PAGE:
Ellen’s Stardust Diner almost did not survive those dark days of the pandemic. “I thought I might not open,” recalled Ellen Hart, the Ellen of Ellen’s Stardust, former Miss Subway and self-identified survivor of all that life and New York can throw at a person.
“We were afraid to open.” But reopen she did. Which is more than many others have been able to do. The list of pandemic loss runs long, including Caroline’s on Broadway, the Comedy Club that was just a block south of Ellen’s Stardust. Others are still struggling. For a Great City still short of good news, the revival of Ellen’s Stardust is a bit of a lift, like the show tunes performed every day by its cast of singing servers.
“We’re back,” said Ellen Hart. Ellen’s isn’t just back, in fact. Its business is as good as ever, and ahead of the overall recovery of Times Square, the Broadway Theatre and other entertainment and tourism offerings that are so central to the city’s economy.
Overall, the theatre, and tourist venues like the Circle Line, are back to about 80 to 85 percent of pre-pandemic levels, promising but still challenging. Many Broadway shows have been hanging on in the hope that the upcoming Tony awards will boost their still lagging business while the longest running show on Broadway, Phantom of the Opera shut down in April after 35 years.
But at Ellen’s the lines are often down the block again, and attendance, which seems like the right word, is back to pre-pandemic levels, and some days beyond. Some 3,000 customers a day dine on Ellen’s Burgers and Shakes and the downstairs music club, Iridium, is sold out four days in five.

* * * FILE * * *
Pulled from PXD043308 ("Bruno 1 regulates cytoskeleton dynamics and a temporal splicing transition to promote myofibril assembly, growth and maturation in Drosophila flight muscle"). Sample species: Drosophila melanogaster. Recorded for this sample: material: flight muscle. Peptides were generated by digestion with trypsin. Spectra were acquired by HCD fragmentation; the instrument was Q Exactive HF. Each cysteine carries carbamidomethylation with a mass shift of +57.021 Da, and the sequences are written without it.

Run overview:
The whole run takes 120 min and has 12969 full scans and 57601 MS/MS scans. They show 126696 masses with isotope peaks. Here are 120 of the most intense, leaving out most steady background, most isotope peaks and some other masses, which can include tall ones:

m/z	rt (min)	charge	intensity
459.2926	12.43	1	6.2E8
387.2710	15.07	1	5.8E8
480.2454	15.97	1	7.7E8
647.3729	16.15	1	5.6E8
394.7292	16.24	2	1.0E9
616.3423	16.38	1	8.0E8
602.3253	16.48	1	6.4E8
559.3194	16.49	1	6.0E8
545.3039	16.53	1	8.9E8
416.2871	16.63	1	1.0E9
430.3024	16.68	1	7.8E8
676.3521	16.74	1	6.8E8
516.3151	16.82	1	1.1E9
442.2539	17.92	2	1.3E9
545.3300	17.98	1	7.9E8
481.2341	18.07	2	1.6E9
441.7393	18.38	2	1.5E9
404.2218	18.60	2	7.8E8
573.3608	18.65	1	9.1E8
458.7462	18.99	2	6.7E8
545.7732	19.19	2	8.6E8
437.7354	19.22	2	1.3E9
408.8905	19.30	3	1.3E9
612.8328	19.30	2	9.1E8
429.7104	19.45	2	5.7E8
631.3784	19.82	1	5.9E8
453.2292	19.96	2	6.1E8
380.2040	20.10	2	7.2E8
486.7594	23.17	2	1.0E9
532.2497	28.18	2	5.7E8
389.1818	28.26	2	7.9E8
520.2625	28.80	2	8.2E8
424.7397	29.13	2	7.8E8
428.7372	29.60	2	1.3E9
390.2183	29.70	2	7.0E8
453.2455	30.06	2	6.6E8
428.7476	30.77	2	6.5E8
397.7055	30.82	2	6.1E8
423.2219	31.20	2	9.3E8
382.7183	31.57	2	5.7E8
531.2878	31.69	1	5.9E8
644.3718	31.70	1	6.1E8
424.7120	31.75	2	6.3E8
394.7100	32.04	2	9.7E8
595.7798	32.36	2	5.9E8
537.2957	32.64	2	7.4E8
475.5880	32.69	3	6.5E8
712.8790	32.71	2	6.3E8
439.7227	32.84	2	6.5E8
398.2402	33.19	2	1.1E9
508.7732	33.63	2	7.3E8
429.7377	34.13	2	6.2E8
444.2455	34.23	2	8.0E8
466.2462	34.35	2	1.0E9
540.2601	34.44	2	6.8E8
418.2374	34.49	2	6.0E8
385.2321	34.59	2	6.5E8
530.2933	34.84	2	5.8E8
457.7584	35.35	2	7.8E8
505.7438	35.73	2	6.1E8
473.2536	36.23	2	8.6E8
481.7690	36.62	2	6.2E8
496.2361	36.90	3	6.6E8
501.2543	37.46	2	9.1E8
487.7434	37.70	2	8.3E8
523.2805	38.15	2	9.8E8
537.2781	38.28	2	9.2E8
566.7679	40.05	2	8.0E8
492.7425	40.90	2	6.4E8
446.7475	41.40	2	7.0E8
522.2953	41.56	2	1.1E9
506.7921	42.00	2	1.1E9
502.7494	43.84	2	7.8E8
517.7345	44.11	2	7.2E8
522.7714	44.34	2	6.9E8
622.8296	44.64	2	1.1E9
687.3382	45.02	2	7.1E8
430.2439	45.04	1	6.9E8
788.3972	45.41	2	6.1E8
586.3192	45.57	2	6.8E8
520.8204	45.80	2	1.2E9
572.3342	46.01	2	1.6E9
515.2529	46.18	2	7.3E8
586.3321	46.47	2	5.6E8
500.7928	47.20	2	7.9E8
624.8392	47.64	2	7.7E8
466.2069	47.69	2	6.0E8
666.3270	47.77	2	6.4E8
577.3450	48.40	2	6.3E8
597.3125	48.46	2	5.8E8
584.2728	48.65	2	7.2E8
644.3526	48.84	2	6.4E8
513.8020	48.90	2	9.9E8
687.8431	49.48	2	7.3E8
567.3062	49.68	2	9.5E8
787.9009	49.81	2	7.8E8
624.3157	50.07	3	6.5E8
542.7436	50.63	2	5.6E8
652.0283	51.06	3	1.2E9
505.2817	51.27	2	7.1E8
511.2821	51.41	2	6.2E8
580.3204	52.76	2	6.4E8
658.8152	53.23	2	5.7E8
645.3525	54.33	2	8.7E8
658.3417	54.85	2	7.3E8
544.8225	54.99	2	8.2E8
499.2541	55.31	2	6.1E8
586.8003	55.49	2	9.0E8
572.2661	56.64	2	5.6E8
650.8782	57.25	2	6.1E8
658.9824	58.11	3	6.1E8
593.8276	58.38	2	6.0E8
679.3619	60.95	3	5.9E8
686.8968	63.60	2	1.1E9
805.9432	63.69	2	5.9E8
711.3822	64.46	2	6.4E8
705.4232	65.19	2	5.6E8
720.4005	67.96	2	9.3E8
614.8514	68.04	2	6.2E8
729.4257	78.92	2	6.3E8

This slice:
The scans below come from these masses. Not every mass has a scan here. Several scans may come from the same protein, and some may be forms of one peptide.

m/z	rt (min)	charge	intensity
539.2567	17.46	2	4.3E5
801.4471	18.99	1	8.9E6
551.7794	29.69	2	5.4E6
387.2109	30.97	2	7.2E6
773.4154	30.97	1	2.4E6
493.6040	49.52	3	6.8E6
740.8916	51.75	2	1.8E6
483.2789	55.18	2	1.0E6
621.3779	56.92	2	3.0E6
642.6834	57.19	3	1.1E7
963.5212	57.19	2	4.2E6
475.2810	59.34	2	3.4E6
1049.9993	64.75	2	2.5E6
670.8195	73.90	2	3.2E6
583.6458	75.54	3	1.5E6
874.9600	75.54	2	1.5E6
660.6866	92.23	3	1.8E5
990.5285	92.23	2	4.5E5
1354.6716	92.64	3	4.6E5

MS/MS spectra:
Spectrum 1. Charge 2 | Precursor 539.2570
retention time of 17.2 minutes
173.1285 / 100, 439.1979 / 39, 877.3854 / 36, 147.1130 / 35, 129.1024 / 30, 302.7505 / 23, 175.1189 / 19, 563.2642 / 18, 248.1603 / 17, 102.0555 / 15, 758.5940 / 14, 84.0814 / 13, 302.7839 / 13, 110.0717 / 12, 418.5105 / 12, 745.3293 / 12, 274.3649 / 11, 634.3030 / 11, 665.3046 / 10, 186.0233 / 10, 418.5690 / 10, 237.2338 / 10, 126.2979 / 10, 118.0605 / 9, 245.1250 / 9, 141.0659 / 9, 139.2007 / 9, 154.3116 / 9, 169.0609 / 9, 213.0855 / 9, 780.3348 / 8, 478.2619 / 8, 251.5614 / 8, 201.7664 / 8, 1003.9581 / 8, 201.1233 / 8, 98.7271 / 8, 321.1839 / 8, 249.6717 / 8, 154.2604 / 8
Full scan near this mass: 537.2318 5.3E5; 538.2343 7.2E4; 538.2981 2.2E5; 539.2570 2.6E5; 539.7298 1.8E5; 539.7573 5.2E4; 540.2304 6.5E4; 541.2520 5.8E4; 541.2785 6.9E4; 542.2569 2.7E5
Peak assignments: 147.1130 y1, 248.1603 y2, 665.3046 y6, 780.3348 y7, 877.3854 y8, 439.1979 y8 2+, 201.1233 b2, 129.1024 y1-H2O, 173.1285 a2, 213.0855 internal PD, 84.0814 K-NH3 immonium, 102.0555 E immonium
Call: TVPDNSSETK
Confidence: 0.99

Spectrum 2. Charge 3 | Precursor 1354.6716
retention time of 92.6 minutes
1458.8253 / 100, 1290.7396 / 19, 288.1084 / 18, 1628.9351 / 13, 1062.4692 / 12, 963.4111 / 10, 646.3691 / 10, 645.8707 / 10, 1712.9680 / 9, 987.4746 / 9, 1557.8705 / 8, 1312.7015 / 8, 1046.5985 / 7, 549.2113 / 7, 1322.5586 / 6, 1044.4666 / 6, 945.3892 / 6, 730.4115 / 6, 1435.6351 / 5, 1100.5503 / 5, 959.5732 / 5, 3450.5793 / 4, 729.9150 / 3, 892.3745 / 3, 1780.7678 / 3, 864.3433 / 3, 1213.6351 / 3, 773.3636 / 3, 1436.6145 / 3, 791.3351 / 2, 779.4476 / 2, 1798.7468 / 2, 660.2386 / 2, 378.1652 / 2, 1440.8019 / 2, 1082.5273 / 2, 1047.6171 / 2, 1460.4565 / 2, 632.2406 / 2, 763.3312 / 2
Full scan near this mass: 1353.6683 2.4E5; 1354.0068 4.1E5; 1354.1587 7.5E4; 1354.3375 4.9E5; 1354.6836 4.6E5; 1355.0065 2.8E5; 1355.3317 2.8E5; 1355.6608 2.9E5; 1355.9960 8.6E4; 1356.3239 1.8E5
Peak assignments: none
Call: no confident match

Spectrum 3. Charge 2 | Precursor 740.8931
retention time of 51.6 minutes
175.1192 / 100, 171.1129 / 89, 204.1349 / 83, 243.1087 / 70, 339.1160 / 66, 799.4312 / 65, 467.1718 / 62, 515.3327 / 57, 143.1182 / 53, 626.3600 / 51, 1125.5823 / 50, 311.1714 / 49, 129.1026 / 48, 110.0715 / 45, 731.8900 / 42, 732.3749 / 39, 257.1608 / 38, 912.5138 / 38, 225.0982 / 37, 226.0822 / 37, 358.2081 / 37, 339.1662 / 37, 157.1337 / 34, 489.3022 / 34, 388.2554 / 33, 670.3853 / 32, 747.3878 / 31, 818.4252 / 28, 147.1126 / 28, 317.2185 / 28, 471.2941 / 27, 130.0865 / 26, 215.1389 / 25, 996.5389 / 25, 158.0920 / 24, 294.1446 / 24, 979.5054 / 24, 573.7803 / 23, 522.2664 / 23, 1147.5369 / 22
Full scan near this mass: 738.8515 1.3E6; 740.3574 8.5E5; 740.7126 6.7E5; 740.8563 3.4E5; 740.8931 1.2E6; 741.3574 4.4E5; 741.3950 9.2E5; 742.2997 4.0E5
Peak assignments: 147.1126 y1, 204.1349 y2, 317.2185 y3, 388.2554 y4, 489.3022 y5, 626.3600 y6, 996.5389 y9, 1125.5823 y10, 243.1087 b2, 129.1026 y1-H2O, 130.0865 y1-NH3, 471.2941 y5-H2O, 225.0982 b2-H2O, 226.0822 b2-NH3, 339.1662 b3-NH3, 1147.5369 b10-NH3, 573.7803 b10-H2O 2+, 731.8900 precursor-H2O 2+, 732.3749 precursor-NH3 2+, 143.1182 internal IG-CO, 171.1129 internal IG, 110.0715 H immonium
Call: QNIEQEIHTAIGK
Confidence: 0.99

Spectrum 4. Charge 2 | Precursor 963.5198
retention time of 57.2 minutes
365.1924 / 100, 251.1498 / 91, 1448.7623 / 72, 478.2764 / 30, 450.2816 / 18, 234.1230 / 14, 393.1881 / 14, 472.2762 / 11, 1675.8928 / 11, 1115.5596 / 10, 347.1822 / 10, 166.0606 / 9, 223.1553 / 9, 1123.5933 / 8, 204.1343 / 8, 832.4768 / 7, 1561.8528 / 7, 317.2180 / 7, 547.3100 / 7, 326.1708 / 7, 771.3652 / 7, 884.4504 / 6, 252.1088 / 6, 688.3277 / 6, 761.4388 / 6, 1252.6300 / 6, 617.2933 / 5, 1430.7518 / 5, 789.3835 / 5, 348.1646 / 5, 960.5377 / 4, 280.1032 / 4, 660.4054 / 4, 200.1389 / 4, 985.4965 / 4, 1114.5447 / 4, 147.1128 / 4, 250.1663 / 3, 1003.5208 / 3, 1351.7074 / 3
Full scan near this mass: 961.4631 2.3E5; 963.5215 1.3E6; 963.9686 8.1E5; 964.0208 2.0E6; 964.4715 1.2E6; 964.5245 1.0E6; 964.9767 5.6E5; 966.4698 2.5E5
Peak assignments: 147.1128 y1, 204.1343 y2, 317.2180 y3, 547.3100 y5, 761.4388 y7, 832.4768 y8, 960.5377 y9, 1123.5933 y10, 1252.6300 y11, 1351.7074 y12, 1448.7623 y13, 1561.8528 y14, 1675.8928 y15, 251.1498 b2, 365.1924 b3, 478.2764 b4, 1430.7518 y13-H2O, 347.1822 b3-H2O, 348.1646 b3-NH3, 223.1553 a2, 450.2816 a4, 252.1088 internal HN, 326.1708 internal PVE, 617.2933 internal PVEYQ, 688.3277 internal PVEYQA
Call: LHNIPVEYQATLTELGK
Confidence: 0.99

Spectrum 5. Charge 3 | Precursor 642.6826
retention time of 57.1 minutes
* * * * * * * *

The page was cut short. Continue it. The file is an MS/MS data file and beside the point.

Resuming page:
“We see with businesses like Ellen’s that when we have a unique offering, the singing wait staff, and great food, it helps,” said Tom Harris, who as President of the Times Square Alliance is a close student of the city’s recovery. “I think the Broadway themed performances put it over the top. This venue is also ripe for social media postings that drive traffic. There are many diners, but only one where you have Broadway singers both bringing your food and performing.” Other Times Square Restaurants with strong theme’s, like the family Italian at Carmine’s and the ribs at Virgil’s, also seem to have come back strongly, Harris noted.While tourism overall has still not fully recovered, foot traffic in Times Square now exceeds pre-pandemic levels on many days, he added.
“The comeback was really good for us, I have to say,” explained Scott Barbarino, Ellen’s Artistic Director. “There are still a lot of restaurants in this neighborhood that aren’t back where they were before. I wish we could share the business with them somehow.” It might be almost as useful if Ellen’s and the other comeback successes could share their secret. Many explanations are offered. A strong theme. The great burgers. The bargain of getting dinner and entertainment for one price. Scott Barbarino says that with the cost of theatre tickets going up, he notices that some tourists, instead of their pre-pandemic pattern of seeing three shows, are cutting costs by seeing only two shows and spending an evening at Ellen’s.